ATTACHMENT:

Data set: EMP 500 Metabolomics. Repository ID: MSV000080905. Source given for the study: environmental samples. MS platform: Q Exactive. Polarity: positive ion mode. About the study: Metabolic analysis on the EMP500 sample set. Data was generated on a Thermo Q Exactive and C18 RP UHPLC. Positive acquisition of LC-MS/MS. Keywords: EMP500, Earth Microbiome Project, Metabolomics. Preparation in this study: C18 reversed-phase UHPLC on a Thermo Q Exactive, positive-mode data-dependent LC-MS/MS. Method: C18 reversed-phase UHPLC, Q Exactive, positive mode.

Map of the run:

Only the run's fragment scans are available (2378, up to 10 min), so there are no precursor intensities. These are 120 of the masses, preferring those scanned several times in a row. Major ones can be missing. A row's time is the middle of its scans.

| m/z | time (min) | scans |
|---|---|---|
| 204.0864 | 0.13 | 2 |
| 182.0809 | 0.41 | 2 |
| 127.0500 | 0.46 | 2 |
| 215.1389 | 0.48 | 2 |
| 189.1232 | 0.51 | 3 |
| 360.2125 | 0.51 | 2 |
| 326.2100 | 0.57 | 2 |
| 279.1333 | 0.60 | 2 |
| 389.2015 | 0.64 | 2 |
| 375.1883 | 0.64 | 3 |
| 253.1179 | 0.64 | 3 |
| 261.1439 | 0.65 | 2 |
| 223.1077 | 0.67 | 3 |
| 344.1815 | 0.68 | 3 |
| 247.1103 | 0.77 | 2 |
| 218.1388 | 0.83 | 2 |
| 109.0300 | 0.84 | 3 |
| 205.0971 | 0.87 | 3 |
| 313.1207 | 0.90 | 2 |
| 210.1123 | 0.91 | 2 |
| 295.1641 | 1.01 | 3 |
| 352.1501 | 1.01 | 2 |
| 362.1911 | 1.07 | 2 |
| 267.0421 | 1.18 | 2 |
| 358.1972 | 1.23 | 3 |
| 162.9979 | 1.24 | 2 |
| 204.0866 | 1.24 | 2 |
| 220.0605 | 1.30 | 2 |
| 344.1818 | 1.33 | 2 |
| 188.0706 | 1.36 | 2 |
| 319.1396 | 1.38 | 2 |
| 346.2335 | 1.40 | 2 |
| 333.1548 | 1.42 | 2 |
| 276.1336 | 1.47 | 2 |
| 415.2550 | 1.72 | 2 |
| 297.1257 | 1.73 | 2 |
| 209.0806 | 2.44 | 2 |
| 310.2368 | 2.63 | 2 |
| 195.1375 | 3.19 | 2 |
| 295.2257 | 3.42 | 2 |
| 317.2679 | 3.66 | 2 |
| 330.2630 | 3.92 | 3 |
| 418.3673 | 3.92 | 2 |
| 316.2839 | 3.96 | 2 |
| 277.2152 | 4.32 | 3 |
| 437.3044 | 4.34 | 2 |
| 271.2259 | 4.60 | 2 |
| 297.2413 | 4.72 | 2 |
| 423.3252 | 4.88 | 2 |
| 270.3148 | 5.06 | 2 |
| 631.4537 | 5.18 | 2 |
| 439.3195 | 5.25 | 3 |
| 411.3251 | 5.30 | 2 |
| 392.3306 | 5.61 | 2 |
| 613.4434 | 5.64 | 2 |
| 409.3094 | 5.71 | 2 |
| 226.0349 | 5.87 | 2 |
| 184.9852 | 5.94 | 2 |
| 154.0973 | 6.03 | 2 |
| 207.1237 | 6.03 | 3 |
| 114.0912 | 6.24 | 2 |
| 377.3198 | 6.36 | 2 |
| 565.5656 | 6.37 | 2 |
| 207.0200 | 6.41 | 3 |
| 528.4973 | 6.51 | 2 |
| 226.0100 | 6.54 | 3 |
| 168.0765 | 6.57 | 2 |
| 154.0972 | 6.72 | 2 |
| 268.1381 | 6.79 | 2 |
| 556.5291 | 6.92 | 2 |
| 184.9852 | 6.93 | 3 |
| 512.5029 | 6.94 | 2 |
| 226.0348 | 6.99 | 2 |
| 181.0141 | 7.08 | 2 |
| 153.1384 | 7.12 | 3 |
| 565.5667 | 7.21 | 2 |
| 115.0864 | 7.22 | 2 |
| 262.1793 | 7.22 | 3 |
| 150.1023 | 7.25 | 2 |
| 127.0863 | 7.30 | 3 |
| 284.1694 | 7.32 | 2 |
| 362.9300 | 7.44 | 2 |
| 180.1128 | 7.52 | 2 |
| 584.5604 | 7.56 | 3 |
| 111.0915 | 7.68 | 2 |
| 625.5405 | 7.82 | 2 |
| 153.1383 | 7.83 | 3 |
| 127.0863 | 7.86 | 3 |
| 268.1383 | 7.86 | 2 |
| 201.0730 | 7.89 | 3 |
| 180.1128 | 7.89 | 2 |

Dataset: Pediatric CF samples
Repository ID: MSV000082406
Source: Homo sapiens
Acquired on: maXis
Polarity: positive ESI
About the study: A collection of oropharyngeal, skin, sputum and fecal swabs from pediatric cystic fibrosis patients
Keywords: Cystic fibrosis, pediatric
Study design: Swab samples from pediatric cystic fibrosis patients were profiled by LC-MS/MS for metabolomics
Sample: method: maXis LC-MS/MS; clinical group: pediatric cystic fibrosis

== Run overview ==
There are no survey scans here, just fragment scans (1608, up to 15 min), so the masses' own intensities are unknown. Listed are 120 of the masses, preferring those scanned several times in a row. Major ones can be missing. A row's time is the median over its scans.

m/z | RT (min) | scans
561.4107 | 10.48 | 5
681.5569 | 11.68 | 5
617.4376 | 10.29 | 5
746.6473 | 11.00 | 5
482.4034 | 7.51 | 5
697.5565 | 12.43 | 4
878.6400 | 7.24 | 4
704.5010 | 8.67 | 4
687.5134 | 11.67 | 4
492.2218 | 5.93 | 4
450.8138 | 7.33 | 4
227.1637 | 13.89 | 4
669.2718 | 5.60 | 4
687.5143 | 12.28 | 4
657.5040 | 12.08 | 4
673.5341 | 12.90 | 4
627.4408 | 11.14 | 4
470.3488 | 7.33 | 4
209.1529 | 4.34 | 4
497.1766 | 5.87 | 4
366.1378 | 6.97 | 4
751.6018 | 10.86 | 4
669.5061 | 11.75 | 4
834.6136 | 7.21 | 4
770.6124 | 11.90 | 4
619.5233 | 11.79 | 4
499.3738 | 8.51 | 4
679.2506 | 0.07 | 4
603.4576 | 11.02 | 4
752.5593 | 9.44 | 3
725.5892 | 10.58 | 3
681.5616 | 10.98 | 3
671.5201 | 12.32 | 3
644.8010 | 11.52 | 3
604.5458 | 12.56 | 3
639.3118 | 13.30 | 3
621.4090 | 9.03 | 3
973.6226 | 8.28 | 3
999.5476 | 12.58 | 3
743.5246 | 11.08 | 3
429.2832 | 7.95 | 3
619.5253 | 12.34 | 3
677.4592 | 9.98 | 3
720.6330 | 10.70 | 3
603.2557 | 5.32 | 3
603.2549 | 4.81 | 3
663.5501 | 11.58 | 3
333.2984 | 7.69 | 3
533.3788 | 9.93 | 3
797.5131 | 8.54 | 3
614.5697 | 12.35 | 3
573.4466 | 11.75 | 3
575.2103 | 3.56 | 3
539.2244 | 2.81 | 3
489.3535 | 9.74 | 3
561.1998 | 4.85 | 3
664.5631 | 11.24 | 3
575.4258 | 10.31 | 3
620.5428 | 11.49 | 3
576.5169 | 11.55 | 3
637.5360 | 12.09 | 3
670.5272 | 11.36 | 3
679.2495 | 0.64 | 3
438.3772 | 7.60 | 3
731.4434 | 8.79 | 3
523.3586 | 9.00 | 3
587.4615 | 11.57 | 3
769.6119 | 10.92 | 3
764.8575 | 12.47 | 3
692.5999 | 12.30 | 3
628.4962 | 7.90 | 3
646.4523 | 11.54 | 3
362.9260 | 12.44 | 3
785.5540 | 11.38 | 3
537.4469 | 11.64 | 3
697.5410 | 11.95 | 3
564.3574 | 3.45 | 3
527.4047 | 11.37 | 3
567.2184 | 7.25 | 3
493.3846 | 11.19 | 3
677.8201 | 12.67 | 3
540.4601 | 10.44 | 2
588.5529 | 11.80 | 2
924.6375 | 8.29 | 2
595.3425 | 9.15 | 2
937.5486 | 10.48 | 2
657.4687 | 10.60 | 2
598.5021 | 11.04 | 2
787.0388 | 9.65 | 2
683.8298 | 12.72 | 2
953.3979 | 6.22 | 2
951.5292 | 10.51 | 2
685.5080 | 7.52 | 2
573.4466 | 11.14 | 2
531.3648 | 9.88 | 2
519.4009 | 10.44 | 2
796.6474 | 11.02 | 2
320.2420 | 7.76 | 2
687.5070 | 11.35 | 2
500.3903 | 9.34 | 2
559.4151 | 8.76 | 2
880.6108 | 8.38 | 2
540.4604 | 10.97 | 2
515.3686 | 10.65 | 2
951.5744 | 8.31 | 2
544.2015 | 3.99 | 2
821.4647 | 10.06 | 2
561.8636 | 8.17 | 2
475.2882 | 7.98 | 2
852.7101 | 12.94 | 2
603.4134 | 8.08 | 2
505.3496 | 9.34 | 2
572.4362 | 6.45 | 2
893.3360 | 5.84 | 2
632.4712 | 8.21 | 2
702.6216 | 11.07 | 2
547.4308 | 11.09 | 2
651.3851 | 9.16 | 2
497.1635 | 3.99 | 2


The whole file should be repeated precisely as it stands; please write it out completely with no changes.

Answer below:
Data set: EMP 500 Metabolomics. Repository ID: MSV000080905. Source given for the study: environmental samples. MS platform: Q Exactive. Polarity: positive ion mode. About the study: Metabolic analysis on the EMP500 sample set. Data was generated on a Thermo Q Exactive and C18 RP UHPLC. Positive acquisition of LC-MS/MS. Keywords: EMP500, Earth Microbiome Project, Metabolomics. Preparation in this study: C18 reversed-phase UHPLC on a Thermo Q Exactive, positive-mode data-dependent LC-MS/MS. Method: C18 reversed-phase UHPLC, Q Exactive, positive mode.

Map of the run:

Only the run's fragment scans are available (2378, up to 10 min), so there are no precursor intensities. These are 120 of the masses, preferring those scanned several times in a row. Major ones can be missing. A row's time is the middle of its scans.

| m/z | time (min) | scans |
|---|---|---|
| 204.0864 | 0.13 | 2 |
| 182.0809 | 0.41 | 2 |
| 127.0500 | 0.46 | 2 |
| 215.1389 | 0.48 | 2 |
| 189.1232 | 0.51 | 3 |
| 360.2125 | 0.51 | 2 |
| 326.2100 | 0.57 | 2 |
| 279.1333 | 0.60 | 2 |
| 389.2015 | 0.64 | 2 |
| 375.1883 | 0.64 | 3 |
| 253.1179 | 0.64 | 3 |
| 261.1439 | 0.65 | 2 |
| 223.1077 | 0.67 | 3 |
| 344.1815 | 0.68 | 3 |
| 247.1103 | 0.77 | 2 |
| 218.1388 | 0.83 | 2 |
| 109.0300 | 0.84 | 3 |
| 205.0971 | 0.87 | 3 |
| 313.1207 | 0.90 | 2 |
| 210.1123 | 0.91 | 2 |
| 295.1641 | 1.01 | 3 |
| 352.1501 | 1.01 | 2 |
| 362.1911 | 1.07 | 2 |
| 267.0421 | 1.18 | 2 |
| 358.1972 | 1.23 | 3 |
| 162.9979 | 1.24 | 2 |
| 204.0866 | 1.24 | 2 |
| 220.0605 | 1.30 | 2 |
| 344.1818 | 1.33 | 2 |
| 188.0706 | 1.36 | 2 |
| 319.1396 | 1.38 | 2 |
| 346.2335 | 1.40 | 2 |
| 333.1548 | 1.42 | 2 |
| 276.1336 | 1.47 | 2 |
| 415.2550 | 1.72 | 2 |
| 297.1257 | 1.73 | 2 |
| 209.0806 | 2.44 | 2 |
| 310.2368 | 2.63 | 2 |
| 195.1375 | 3.19 | 2 |
| 295.2257 | 3.42 | 2 |
| 317.2679 | 3.66 | 2 |
| 330.2630 | 3.92 | 3 |
| 418.3673 | 3.92 | 2 |
| 316.2839 | 3.96 | 2 |
| 277.2152 | 4.32 | 3 |
| 437.3044 | 4.34 | 2 |
| 271.2259 | 4.60 | 2 |
| 297.2413 | 4.72 | 2 |
| 423.3252 | 4.88 | 2 |
| 270.3148 | 5.06 | 2 |
| 631.4537 | 5.18 | 2 |
| 439.3195 | 5.25 | 3 |
| 411.3251 | 5.30 | 2 |
| 392.3306 | 5.61 | 2 |
| 613.4434 | 5.64 | 2 |
| 409.3094 | 5.71 | 2 |
| 226.0349 | 5.87 | 2 |
| 184.9852 | 5.94 | 2 |
| 154.0973 | 6.03 | 2 |
| 207.1237 | 6.03 | 3 |
| 114.0912 | 6.24 | 2 |
| 377.3198 | 6.36 | 2 |
| 565.5656 | 6.37 | 2 |
| 207.0200 | 6.41 | 3 |
| 528.4973 | 6.51 | 2 |
| 226.0100 | 6.54 | 3 |
| 168.0765 | 6.57 | 2 |
| 154.0972 | 6.72 | 2 |
| 268.1381 | 6.79 | 2 |
| 556.5291 | 6.92 | 2 |
| 184.9852 | 6.93 | 3 |
| 512.5029 | 6.94 | 2 |
| 226.0348 | 6.99 | 2 |
| 181.0141 | 7.08 | 2 |
| 153.1384 | 7.12 | 3 |
| 565.5667 | 7.21 | 2 |
| 115.0864 | 7.22 | 2 |
| 262.1793 | 7.22 | 3 |
| 150.1023 | 7.25 | 2 |
| 127.0863 | 7.30 | 3 |
| 284.1694 | 7.32 | 2 |
| 362.9300 | 7.44 | 2 |
| 180.1128 | 7.52 | 2 |
| 584.5604 | 7.56 | 3 |
| 111.0915 | 7.68 | 2 |
| 625.5405 | 7.82 | 2 |
| 153.1383 | 7.83 | 3 |
| 127.0863 | 7.86 | 3 |
| 268.1383 | 7.86 | 2 |
| 201.0730 | 7.89 | 3 |
| 180.1128 | 7.89 | 2 |

Dataset: Pediatric CF samples
Repository ID: MSV000082406
Source: Homo sapiens
Acquired on: maXis
Polarity: positive ESI
About the study: A collection of oropharyngeal, skin, sputum and fecal swabs from pediatric cystic fibrosis patients
Keywords: Cystic fibrosis, pediatric
Study design: Swab samples from pediatric cystic fibrosis patients were profiled by LC-MS/MS for metabolomics
Sample: method: maXis LC-MS/MS; clinical group: pediatric cystic fibrosis

== Run overview ==
There are no survey scans here, just fragment scans (1608, up to 15 min), so the masses' own intensities are unknown. Listed are 120 of the masses, preferring those scanned several times in a row. Major ones can be missing. A row's time is the median over its scans.

m/z | RT (min) | scans
561.4107 | 10.48 | 5
681.5569 | 11.68 | 5
617.4376 | 10.29 | 5
746.6473 | 11.00 | 5
482.4034 | 7.51 | 5
697.5565 | 12.43 | 4
878.6400 | 7.24 | 4
704.5010 | 8.67 | 4
687.5134 | 11.67 | 4
492.2218 | 5.93 | 4
450.8138 | 7.33 | 4
227.1637 | 13.89 | 4
669.2718 | 5.60 | 4
687.5143 | 12.28 | 4
657.5040 | 12.08 | 4
673.5341 | 12.90 | 4
627.4408 | 11.14 | 4
470.3488 | 7.33 | 4
209.1529 | 4.34 | 4
497.1766 | 5.87 | 4
366.1378 | 6.97 | 4
751.6018 | 10.86 | 4
669.5061 | 11.75 | 4
834.6136 | 7.21 | 4
770.6124 | 11.90 | 4
619.5233 | 11.79 | 4
499.3738 | 8.51 | 4
679.2506 | 0.07 | 4
603.4576 | 11.02 | 4
752.5593 | 9.44 | 3
725.5892 | 10.58 | 3
681.5616 | 10.98 | 3
671.5201 | 12.32 | 3
644.8010 | 11.52 | 3
604.5458 | 12.56 | 3
639.3118 | 13.30 | 3
621.4090 | 9.03 | 3
973.6226 | 8.28 | 3
999.5476 | 12.58 | 3
743.5246 | 11.08 | 3
429.2832 | 7.95 | 3
619.5253 | 12.34 | 3
677.4592 | 9.98 | 3
720.6330 | 10.70 | 3
603.2557 | 5.32 | 3
603.2549 | 4.81 | 3
663.5501 | 11.58 | 3
333.2984 | 7.69 | 3
533.3788 | 9.93 | 3
797.5131 | 8.54 | 3
614.5697 | 12.35 | 3
573.4466 | 11.75 | 3
575.2103 | 3.56 | 3
539.2244 | 2.81 | 3
489.3535 | 9.74 | 3
561.1998 | 4.85 | 3
664.5631 | 11.24 | 3
575.4258 | 10.31 | 3
620.5428 | 11.49 | 3
576.5169 | 11.55 | 3
637.5360 | 12.09 | 3
670.5272 | 11.36 | 3
679.2495 | 0.64 | 3
438.3772 | 7.60 | 3
731.4434 | 8.79 | 3
523.3586 | 9.00 | 3
587.4615 | 11.57 | 3
769.6119 | 10.92 | 3
764.8575 | 12.47 | 3
692.5999 | 12.30 | 3
628.4962 | 7.90 | 3
646.4523 | 11.54 | 3
362.9260 | 12.44 | 3
785.5540 | 11.38 | 3
537.4469 | 11.64 | 3
697.5410 | 11.95 | 3
564.3574 | 3.45 | 3
527.4047 | 11.37 | 3
567.2184 | 7.25 | 3
493.3846 | 11.19 | 3
677.8201 | 12.67 | 3
540.4601 | 10.44 | 2
588.5529 | 11.80 | 2
924.6375 | 8.29 | 2
595.3425 | 9.15 | 2
937.5486 | 10.48 | 2
657.4687 | 10.60 | 2
598.5021 | 11.04 | 2
787.0388 | 9.65 | 2
683.8298 | 12.72 | 2
953.3979 | 6.22 | 2
951.5292 | 10.51 | 2
685.5080 | 7.52 | 2
573.4466 | 11.14 | 2
531.3648 | 9.88 | 2
519.4009 | 10.44 | 2
796.6474 | 11.02 | 2
320.2420 | 7.76 | 2
687.5070 | 11.35 | 2
500.3903 | 9.34 | 2
559.4151 | 8.76 | 2
880.6108 | 8.38 | 2
540.4604 | 10.97 | 2
515.3686 | 10.65 | 2
951.5744 | 8.31 | 2
544.2015 | 3.99 | 2
821.4647 | 10.06 | 2
561.8636 | 8.17 | 2
475.2882 | 7.98 | 2
852.7101 | 12.94 | 2
603.4134 | 8.08 | 2
505.3496 | 9.34 | 2
572.4362 | 6.45 | 2
893.3360 | 5.84 | 2
632.4712 | 8.21 | 2
702.6216 | 11.07 | 2
547.4308 | 11.09 | 2
651.3851 | 9.16 | 2
497.1635 | 3.99 | 2